Out of Town
Vancouver, British Columbia
Andrew Collins | October 02, 2006
In Vancouver, one of the world's most stunning cities, you can kayak in English Bay in the morning before skiing down Grouse Mountain later that afternoon – indeed, few cities offer better access to the great outdoors. The city's glimmering, postmodern city center anchors a peninsula jutting into the rippling Strait of Georgia, its shoreline sculpted by bays and inlets. From just about anywhere on this peninsula, you're within walking distance of two beaches, leafy Stanley Park, the ultra-gay Davie Village district, and several similarly diverting neighborhoods. It's for all these reasons that Vancouver – which is also in a country that has legalized same-sex marriage – has emerged as one of the most wonderful gay destinations in the world.
One of the most beautiful cities in North America, Vancouver is a progressive, dynamic, and gay-popular vacation destination - Photo: John Sinal, courtesy of Tourism Vancouver
The Little Black Book
Bin 941 Tapas Parlour (941 Davie St., 604-683-1246)
Cafe Luxy (1235 Davie St., 604-669-5899)
Celebrities (1022 Davie St., 604-681-6180)
Delany's (1105 Denman St., 604-662-3344)
1181 (1181 Davie St., 604-687-3991)
Fahrenheit Hotel (1212 Granville St., 604-685-2615 or 888-685-2615)
Glowbal Grill & Satay Bar (1079 Mainland St., 604-602-0835)
Inn at False Creek (1335 Howe St., 800-663-8474)
Fountainhead Pub (1025 Davie St., 604-687-2222)
F212 Steam (1048 Davie St., 604-689-9719)
Hamburger Mary's (1202 Davie St., 604-687-1293)
Havana (1212 Commercial Dr., 604-253-9119)
Little Sister's Book and Art Emporium (1238 Davie St., 604-669-1753)
Melriches (1244 Davie St., 604-669-1753)
M2M Playspace (1210 Granville St., 604-684-6011)
Nelson House (977 Broughton St., 604-684-9793 or 866-684-9783)
Numbers (1042 Davie St., 604-685-4077)
O'Canada House (1114 Barclay St., 604-688-0555 or 877-688-1114)
Oasis (1240 Thurlow St., 604-685-1724)
The Odyssey (1251 Howe St., 604-689-5256)
Raincity Grill (1193 Denman St., 685-7337)
Opus Hotel (322 Davie St., 604-642-6787 or 866-642-6787)
Sandman Suites (1160 Davie St., 604-681-7263 or 800-726-3636)
Stella's Tap & Tapas Bar (1191 Commercial Dr., 604-254-2437)
Pumpjack (1167 Davie St., 604-685-3417)
Tourism Vancouver Tourist InfoCentre (604-683-2000)
Urban Fare (177 Davie St., 604-975-7550)
West End Guest House (1362 Haro St., 604-681-2889 or 888-546-3327)
Womyn's Ware (896 Commercial Dr., 604-254-2543)
For Americans, visiting Vancouver is quite easy. The city is just a three-hour drive north of Seattle, and it also has direct flights from numerous U.S. cities. Just keep in mind that in a couple of years, you will be required to show a valid passport when crossing the border (right now, technically, you can get by with a driver's license, but if you don't have a passport, you're likely to be pulled aside and questioned thoroughly). Also keep in mind that the U.S. dollar has become increasingly weak against the Canadian dollar in recent years (US$1 equaled CAN$1.11 as of mid-September 2006), so traveling to Vancouver isn't quite the bargain it was a couple of years ago. Still, overall, it's less expensive than New York, San Francisco, London, and many other places of comparable popularity.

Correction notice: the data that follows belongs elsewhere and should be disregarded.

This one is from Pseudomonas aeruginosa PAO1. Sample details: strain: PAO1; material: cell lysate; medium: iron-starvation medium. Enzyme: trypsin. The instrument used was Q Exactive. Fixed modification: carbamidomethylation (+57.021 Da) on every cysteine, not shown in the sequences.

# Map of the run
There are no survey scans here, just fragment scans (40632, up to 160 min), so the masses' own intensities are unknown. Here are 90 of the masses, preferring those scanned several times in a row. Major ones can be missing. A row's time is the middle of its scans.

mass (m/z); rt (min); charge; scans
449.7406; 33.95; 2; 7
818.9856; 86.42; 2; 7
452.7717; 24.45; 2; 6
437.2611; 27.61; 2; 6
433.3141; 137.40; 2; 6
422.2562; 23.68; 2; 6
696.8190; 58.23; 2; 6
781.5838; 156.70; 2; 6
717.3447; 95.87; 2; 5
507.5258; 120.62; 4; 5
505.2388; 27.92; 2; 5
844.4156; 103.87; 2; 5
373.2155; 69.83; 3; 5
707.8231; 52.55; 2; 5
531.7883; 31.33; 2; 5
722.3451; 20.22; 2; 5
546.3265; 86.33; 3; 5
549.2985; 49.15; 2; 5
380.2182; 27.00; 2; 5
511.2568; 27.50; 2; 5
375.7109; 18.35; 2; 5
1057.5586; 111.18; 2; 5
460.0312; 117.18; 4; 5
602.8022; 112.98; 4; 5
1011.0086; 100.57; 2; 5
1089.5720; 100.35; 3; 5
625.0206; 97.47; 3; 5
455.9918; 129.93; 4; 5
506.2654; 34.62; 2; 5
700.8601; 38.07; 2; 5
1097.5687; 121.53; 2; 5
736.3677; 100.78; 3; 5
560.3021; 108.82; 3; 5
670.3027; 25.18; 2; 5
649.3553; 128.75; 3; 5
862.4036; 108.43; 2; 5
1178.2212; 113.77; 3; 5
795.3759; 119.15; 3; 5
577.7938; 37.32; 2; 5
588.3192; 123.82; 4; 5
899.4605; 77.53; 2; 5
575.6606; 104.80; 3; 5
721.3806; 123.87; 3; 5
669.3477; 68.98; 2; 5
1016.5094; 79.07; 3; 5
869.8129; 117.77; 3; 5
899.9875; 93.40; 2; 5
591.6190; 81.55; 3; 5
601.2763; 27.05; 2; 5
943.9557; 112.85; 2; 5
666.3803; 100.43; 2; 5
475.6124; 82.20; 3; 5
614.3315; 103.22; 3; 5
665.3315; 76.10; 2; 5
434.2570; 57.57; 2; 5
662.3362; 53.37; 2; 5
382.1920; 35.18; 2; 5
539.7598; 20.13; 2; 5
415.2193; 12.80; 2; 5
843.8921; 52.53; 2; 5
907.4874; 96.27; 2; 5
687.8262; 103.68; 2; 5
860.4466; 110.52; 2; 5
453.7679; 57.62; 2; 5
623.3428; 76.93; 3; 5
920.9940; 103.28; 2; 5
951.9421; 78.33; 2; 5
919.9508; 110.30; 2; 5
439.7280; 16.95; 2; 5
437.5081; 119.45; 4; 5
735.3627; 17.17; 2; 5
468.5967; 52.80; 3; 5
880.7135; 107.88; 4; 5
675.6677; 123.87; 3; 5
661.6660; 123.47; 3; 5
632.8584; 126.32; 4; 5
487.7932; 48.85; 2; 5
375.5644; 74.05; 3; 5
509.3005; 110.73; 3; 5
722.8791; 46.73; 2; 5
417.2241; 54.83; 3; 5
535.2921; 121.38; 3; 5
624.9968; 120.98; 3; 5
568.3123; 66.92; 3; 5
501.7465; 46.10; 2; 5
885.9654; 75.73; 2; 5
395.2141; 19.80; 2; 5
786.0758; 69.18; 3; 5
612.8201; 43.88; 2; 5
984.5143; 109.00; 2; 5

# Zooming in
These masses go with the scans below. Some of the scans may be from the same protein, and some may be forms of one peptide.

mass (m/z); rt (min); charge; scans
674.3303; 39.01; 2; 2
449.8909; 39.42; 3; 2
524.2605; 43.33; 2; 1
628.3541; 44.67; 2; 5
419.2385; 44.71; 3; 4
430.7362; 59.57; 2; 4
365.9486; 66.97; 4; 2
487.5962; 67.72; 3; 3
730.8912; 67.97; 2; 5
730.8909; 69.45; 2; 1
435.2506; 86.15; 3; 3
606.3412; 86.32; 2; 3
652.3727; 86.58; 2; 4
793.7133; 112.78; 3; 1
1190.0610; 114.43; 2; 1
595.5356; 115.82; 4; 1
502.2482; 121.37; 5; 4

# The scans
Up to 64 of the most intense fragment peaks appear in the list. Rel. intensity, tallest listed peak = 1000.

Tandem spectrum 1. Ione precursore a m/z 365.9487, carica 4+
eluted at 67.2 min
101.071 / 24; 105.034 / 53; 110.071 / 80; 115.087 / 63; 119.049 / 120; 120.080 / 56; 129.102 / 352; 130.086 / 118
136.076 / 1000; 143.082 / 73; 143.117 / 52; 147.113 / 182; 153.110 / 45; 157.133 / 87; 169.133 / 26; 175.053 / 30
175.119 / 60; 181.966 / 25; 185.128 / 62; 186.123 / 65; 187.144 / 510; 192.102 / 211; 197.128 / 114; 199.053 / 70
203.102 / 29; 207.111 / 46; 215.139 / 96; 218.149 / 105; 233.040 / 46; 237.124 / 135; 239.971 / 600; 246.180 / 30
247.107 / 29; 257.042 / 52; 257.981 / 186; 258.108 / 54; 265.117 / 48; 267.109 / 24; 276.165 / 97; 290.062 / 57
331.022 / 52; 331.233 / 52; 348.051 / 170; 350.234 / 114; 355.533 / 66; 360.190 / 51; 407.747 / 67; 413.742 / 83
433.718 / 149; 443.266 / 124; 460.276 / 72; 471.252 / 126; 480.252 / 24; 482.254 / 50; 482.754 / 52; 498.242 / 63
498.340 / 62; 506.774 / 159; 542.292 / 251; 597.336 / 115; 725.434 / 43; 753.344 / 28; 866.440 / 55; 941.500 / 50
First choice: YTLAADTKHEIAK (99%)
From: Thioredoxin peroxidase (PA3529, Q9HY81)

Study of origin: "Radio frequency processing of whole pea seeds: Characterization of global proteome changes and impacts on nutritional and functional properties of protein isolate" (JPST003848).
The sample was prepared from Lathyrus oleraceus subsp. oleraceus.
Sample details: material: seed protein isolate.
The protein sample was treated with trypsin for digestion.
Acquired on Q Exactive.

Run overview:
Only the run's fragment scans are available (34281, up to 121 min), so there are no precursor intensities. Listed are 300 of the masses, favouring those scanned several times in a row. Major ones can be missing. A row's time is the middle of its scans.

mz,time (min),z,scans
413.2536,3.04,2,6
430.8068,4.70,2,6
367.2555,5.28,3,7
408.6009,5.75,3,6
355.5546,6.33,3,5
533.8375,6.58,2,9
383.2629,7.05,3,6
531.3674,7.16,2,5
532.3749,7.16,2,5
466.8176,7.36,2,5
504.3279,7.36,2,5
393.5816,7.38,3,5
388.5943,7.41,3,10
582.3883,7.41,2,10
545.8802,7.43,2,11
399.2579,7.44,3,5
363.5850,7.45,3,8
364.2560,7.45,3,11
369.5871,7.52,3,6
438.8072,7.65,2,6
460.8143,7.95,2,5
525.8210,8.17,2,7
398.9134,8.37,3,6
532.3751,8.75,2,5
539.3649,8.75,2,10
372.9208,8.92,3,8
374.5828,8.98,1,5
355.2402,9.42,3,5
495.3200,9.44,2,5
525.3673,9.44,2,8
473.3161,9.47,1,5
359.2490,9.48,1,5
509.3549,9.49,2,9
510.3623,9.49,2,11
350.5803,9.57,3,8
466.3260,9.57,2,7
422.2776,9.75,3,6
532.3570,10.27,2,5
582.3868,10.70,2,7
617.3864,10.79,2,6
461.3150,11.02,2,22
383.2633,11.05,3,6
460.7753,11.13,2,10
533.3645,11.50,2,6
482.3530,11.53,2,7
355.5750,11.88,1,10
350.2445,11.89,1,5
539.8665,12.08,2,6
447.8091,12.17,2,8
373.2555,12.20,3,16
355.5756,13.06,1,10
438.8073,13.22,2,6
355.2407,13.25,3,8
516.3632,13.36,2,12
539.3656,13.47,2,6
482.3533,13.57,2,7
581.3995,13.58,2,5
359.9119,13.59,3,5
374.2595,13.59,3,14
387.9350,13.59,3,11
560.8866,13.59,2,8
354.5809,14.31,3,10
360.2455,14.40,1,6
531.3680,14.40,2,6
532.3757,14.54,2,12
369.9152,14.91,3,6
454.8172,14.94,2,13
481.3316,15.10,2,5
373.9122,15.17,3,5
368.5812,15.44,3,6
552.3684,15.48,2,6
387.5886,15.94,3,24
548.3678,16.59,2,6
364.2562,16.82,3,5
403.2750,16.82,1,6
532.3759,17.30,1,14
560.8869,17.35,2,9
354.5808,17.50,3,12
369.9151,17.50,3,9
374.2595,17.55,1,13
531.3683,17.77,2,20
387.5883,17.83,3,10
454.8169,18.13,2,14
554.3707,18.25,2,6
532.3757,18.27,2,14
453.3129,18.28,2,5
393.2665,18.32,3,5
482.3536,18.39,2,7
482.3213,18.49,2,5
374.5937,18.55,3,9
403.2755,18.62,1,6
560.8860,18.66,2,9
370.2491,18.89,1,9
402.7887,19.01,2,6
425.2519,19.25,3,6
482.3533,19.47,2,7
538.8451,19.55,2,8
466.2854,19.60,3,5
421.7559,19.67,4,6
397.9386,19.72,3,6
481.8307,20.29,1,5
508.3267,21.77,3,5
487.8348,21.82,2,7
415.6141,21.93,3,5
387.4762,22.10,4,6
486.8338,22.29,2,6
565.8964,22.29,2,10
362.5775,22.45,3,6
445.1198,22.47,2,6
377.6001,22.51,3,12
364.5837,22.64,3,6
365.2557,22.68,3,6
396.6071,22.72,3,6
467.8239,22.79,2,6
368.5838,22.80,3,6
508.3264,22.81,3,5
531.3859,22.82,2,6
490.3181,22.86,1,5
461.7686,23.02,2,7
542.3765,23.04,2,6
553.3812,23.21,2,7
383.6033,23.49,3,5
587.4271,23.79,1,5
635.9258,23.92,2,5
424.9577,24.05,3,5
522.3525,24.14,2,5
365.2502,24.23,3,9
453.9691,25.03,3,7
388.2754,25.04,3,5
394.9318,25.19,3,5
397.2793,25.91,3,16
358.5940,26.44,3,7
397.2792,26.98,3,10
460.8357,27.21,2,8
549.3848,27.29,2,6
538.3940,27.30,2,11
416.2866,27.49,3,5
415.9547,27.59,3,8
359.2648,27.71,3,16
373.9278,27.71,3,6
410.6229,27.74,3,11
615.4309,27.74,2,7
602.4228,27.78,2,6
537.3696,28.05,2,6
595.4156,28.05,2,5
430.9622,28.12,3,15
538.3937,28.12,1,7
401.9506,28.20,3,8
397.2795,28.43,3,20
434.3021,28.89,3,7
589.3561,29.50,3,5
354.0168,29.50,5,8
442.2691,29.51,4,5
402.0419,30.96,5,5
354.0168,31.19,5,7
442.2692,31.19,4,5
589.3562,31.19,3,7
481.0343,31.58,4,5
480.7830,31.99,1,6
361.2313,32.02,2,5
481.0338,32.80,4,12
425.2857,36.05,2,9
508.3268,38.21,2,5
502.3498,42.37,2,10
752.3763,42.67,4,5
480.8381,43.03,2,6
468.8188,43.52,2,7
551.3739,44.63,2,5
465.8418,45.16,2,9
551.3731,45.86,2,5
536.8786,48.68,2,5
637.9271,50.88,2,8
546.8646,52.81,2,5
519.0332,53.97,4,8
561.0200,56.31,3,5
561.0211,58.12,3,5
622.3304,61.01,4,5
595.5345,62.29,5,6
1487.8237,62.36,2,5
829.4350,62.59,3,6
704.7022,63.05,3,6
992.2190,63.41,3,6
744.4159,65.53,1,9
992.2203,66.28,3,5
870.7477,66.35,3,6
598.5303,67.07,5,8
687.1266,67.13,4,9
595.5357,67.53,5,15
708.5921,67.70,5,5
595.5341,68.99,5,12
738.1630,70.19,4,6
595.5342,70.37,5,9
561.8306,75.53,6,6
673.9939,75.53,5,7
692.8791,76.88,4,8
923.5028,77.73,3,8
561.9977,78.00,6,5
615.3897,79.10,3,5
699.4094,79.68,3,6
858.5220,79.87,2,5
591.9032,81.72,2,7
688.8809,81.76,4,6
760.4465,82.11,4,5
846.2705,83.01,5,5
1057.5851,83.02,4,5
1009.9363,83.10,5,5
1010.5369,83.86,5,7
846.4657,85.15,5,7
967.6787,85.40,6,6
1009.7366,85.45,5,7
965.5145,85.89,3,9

Vancouver is a highly progressive place – feminists, lesbians, and gays play a prominent role in local politics, have helped rejuvenate several flagging neighborhoods, and support a compact but potent restaurant and club scene. The West End, which abuts Downtown and was a prostitution-ridden eyesore in the 1980s, is the city's main gay commercial and residential sector. You'll find most of the gay nightlife and social scene along a roughly eight-block stretch of Davie Street known as Davie Village. Farther north, Davie intersects with another lively strip of cool shops and restaurants, Denman Street. At this intersection, you're just steps from sparkling English Bay Beach, a fine spot to catch a few rays on a warm afternoon.
Davie Village is a terrific neighborhood for eating and bar-hopping. Bin 941 exemplifies the growing popularity of tapas-style restaurants in Vancouver. Try the mussels steamed with habanero chiles, kafir-lime leaf, and cypress-honey lager, and enjoy a local vintage from the fabulous wine list. The campy and affordable Cafe Luxy serves humongous portions of pasta, and nearby Hamburger Mary's is a fun, late-night bet for burgers, fries, and diner fare. Near where Davie meets Denman, you can sample inventive Pacific Northwestern cuisine at the Raincity Grill, where dishes like grilled bison strip loin with lentil-and-braised-rib ragout await you. Grab an espresso nearby at gay-popular Delany's or up the street at Melriches, which is just around the corner from the acclaimed queer book and gift shop, Little Sisters.
Later in the evening, check out Davie Street's gay bars, the most popular being Celebrities and the Odyssey, which both draw young, stylish crowds. Both spots pull their share of lesbians, but Celebrities is the more diverse of the two. The Odyssey has a festive patio and a great little dance floor. Other fun drinking spots along Davie include Oasis (an attractively decorated piano cabaret and restaurant), Pumpjack (a neighborhood pub with a leather-and-Levi's vibe), 1181 (an ultra-chichi martini lounge drawing a well-coiffed crowd), Fountainhead Pub (a fun sports bar with a great patio), and Numbers (a lovably dive-y cruise bar with three levels). If you're looking for action, drop by one of the city's popular bathhouses, F212 Steam or M2M Playspace. The latter is part of the saucy (but quite affordable) Fahrenheit Hotel, a men's sex-plex with private rooms and a steamy vibe (there are rooms on one floor that are geared more toward guests who want to keep their clothes on and get a good night's sleep).